Choose a sturdy container.There are a wide variety of pots and planters available.Be creative!Yard sales and garages can provide all sorts of interesting shapes and sizes.An old bed pan, crocks, whiskey barrels will work and there are some very nice rocks that can be used for planting.Whatever you choose, be sure the container is frost resistant (if not, be prepared to shelter it in the winter or start over) and has adequate drainage.If the container lacks drain holes, get it drilled.
Tip:Before filling the container with soil, line the inside with bubble pack.This will provide some expansion space if the soil freezes and add extra insulation.
Soil mixes – need to be water retentive, light, provide nutrients for the plant and not get compacted.Most potting soil mixes include perlite, or pumice to make the soil porous which keeps air in the soil. After planting fill the container to about 1 inch below the edge.This leaves room for watering and mulching.
Water – Plants in a container dry out faster than in the ground, be sure to water frequently to keep the plant from drying out.Learn to test the soil with your finger, if it’s dry below the surface, its time to water.Water until you see it flowing out the drain holes, this ensures the entire soil ball is moistened.
Note: if water immediately comes out the drain holes, the root ball may be too dry and you may need to soak it to rehydrate it.
Fertilizer – Regular watering leaches out nutrients so container plants generally need regular fertilizing.A balanced slow-release fertilizer will gradually release over time.Be sure to follow label directions and don’t over feed the plant.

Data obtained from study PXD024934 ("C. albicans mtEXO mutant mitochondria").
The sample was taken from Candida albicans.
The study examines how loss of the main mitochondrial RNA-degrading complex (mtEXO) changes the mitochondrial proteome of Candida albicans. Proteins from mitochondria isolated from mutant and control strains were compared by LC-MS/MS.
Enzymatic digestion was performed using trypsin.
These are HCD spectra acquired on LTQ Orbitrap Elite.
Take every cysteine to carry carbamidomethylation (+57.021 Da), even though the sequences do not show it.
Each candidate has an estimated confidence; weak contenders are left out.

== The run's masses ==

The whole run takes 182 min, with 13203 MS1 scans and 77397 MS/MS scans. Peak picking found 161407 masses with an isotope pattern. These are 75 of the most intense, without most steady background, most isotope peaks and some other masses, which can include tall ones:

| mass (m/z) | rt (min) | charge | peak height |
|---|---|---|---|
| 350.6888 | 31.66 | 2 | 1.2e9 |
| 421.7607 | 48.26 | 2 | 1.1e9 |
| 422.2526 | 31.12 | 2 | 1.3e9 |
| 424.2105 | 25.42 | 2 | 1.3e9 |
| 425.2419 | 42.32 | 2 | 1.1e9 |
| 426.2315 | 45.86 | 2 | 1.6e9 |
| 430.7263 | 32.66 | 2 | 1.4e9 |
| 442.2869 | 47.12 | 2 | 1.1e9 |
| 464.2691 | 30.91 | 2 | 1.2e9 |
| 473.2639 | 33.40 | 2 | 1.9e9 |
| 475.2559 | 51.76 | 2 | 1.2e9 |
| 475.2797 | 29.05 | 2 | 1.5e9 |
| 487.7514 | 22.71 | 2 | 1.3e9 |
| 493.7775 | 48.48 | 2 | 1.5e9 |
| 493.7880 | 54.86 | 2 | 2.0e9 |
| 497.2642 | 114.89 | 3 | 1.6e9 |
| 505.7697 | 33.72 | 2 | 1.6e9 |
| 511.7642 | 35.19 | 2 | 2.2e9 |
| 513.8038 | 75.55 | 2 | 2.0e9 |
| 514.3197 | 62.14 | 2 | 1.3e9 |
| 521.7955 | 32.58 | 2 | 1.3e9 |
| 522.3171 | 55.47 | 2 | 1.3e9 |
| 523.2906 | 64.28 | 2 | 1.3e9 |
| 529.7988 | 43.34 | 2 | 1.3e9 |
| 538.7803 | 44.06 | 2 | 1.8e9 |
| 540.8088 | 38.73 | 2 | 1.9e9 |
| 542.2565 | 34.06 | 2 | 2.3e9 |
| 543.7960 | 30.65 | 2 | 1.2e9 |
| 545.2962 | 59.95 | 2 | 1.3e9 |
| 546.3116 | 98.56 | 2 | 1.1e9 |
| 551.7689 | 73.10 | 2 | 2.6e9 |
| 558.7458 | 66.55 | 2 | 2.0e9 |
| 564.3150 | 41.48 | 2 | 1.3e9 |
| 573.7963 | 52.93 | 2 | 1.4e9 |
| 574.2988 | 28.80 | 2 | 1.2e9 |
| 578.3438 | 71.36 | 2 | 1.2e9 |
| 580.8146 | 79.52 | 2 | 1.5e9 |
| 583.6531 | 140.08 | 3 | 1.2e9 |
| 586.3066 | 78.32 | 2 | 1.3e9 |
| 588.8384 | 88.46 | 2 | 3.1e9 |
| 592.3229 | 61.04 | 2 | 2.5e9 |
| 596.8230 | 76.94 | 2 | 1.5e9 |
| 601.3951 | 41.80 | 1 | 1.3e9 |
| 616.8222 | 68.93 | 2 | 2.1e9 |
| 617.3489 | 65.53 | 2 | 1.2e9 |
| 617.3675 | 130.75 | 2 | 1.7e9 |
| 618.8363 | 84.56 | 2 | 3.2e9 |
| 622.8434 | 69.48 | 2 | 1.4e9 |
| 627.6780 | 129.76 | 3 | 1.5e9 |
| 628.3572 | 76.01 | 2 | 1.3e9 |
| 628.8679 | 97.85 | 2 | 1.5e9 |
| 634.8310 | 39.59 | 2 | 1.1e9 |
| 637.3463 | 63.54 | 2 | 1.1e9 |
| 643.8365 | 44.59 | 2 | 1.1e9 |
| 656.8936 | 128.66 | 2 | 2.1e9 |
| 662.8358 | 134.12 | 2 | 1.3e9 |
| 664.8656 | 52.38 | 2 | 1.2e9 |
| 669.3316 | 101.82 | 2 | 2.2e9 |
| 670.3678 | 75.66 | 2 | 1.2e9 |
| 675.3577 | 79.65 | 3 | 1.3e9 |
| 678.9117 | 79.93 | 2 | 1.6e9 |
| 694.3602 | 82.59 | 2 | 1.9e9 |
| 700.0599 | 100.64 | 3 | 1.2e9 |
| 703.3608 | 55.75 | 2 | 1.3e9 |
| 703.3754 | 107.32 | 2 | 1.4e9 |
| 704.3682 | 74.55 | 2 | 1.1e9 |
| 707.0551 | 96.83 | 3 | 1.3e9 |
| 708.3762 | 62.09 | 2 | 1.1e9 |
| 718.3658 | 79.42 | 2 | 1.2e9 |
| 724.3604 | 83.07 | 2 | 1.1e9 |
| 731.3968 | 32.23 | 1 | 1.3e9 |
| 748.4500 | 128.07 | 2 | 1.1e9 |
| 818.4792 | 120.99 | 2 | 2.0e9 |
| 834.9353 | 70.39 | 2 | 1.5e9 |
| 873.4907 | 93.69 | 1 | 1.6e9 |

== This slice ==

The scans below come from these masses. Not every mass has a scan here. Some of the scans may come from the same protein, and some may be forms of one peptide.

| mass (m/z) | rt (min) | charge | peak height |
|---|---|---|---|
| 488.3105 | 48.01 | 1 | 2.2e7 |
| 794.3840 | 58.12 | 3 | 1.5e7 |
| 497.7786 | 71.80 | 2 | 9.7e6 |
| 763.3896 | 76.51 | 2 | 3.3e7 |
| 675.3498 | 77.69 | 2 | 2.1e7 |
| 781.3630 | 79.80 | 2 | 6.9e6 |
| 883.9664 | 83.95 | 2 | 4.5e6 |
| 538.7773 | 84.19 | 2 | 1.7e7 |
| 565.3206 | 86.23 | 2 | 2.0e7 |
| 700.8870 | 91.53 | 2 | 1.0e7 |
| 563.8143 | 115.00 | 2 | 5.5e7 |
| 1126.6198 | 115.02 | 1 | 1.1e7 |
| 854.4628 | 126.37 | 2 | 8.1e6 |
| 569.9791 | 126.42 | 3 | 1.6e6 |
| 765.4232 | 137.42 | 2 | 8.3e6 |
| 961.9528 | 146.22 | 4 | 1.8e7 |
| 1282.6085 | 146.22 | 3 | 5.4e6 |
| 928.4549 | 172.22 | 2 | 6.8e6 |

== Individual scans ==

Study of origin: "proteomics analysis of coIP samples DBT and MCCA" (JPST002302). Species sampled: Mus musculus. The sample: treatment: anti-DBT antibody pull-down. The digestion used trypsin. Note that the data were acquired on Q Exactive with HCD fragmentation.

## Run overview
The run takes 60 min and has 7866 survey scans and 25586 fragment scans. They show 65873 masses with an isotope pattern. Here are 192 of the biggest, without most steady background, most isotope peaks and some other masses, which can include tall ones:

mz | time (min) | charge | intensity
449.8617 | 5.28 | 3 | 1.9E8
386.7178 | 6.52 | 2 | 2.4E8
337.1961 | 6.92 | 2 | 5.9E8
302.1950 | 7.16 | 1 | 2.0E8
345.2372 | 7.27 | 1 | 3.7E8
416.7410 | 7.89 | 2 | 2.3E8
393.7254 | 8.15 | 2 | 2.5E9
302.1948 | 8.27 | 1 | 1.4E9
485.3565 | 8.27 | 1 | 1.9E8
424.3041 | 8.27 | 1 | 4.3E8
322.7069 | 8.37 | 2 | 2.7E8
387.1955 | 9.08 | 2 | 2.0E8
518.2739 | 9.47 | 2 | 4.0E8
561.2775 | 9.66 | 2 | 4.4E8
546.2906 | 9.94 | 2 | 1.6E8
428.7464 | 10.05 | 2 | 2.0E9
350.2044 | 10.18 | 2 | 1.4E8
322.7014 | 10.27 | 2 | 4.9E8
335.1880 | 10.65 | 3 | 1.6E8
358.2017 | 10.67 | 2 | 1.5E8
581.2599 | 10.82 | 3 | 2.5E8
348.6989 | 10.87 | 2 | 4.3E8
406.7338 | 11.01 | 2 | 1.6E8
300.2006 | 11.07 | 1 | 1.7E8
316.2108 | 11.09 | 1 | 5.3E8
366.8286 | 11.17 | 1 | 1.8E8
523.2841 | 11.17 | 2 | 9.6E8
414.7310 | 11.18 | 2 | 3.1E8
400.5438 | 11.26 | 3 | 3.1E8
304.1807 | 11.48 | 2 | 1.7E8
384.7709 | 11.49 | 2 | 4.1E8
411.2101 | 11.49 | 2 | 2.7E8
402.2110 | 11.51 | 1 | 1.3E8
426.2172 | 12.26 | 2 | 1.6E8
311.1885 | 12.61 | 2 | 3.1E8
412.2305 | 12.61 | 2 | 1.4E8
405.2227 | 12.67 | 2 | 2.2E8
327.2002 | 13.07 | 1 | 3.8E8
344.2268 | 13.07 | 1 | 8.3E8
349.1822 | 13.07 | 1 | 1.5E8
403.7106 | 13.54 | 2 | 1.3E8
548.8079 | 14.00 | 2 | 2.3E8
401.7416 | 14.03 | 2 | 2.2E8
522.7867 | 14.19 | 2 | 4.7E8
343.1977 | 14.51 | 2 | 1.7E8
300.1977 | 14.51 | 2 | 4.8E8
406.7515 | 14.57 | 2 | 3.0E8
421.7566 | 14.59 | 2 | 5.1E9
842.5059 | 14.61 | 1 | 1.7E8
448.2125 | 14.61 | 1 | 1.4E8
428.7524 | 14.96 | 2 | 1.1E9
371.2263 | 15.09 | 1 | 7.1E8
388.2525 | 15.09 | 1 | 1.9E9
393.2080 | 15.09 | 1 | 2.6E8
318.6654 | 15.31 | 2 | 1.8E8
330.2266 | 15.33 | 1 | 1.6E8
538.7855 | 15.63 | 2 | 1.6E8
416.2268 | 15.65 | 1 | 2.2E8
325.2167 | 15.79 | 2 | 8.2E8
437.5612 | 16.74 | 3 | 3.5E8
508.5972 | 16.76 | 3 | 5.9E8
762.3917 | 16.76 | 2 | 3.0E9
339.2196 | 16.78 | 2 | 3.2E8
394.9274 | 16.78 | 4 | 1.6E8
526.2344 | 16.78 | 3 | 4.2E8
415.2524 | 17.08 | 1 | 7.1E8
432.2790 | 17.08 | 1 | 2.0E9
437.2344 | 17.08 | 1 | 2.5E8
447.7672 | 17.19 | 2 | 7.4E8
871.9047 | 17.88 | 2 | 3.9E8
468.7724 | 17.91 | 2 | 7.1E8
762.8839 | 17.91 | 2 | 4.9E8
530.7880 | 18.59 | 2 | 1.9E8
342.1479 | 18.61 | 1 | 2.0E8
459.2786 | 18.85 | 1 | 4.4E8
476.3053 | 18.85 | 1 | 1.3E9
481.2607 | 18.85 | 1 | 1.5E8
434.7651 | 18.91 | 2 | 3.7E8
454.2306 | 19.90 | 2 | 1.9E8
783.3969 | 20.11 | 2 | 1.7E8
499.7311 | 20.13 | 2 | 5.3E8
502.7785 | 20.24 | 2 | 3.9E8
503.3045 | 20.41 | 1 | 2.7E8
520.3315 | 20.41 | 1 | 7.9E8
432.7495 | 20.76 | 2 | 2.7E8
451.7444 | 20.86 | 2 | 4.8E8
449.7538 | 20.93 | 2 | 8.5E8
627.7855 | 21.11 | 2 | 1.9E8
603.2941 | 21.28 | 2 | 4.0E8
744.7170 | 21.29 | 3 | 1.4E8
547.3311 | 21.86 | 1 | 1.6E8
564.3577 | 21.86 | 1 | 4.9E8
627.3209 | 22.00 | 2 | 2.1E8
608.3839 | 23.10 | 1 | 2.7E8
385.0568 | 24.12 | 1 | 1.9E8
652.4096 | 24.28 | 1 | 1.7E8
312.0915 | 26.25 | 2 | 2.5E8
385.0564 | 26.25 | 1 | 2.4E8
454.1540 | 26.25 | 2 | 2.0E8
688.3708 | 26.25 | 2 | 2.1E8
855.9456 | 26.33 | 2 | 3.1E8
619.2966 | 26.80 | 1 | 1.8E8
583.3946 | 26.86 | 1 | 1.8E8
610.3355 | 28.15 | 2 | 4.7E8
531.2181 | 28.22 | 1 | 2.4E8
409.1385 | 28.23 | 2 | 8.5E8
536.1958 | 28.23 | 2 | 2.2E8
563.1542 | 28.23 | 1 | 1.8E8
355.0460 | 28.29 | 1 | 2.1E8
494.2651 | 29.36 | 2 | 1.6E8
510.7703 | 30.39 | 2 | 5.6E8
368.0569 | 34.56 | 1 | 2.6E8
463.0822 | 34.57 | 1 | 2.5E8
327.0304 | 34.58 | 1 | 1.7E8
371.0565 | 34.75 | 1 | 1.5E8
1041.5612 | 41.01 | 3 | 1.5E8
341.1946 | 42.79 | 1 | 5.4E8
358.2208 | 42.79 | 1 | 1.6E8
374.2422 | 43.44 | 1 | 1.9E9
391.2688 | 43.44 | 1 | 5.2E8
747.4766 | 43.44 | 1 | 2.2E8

Maintenance, pruning and transplanting – Plants will eventually outgrow the container.At that point you can move them to a larger container, remove and divide them – for some plants and start new containers – or you can root prune to manage size.This is best done during the dormant period, early spring, after it has warmed up but before the plant is actively growing.
Remove the plant from the container and using a sharp, clean knife remove some soil from the outside of the root ball.An inch or two on smaller plantings, as much as one-third if it is seriously root bound.Trim up the exposed roots and replant replacing the soil that you have removed with fresh quality potting soil.
Elements of Container Design
ØChoose plants that you like, it is your garden.
ØUse different colors, textures and bloom times to create contrast and interest year round.
ØFoliage lasts longer than flowers, look for plants with interesting and different foliage colors.
ØA tall plant draws the eye upward, combine with shorter wider plants for balance and finish off with low-growing ground-covers.
Ideas for Year-round Container Plants
Look for dwarf or slow growing varieties of evergreen plants, plants with winter structure and/or interesting foliage. Some of our preferred plants are listed below.
Evergreen trees and shrubs
Alpine fir (Abies lasiocarpa)
Balsam fir, dwarf (Abies balsamea) ‘Nana’
Bamboo (Fargesia, Phyllostachys, Pleioblastus, Pseudosasa, Sasa & others)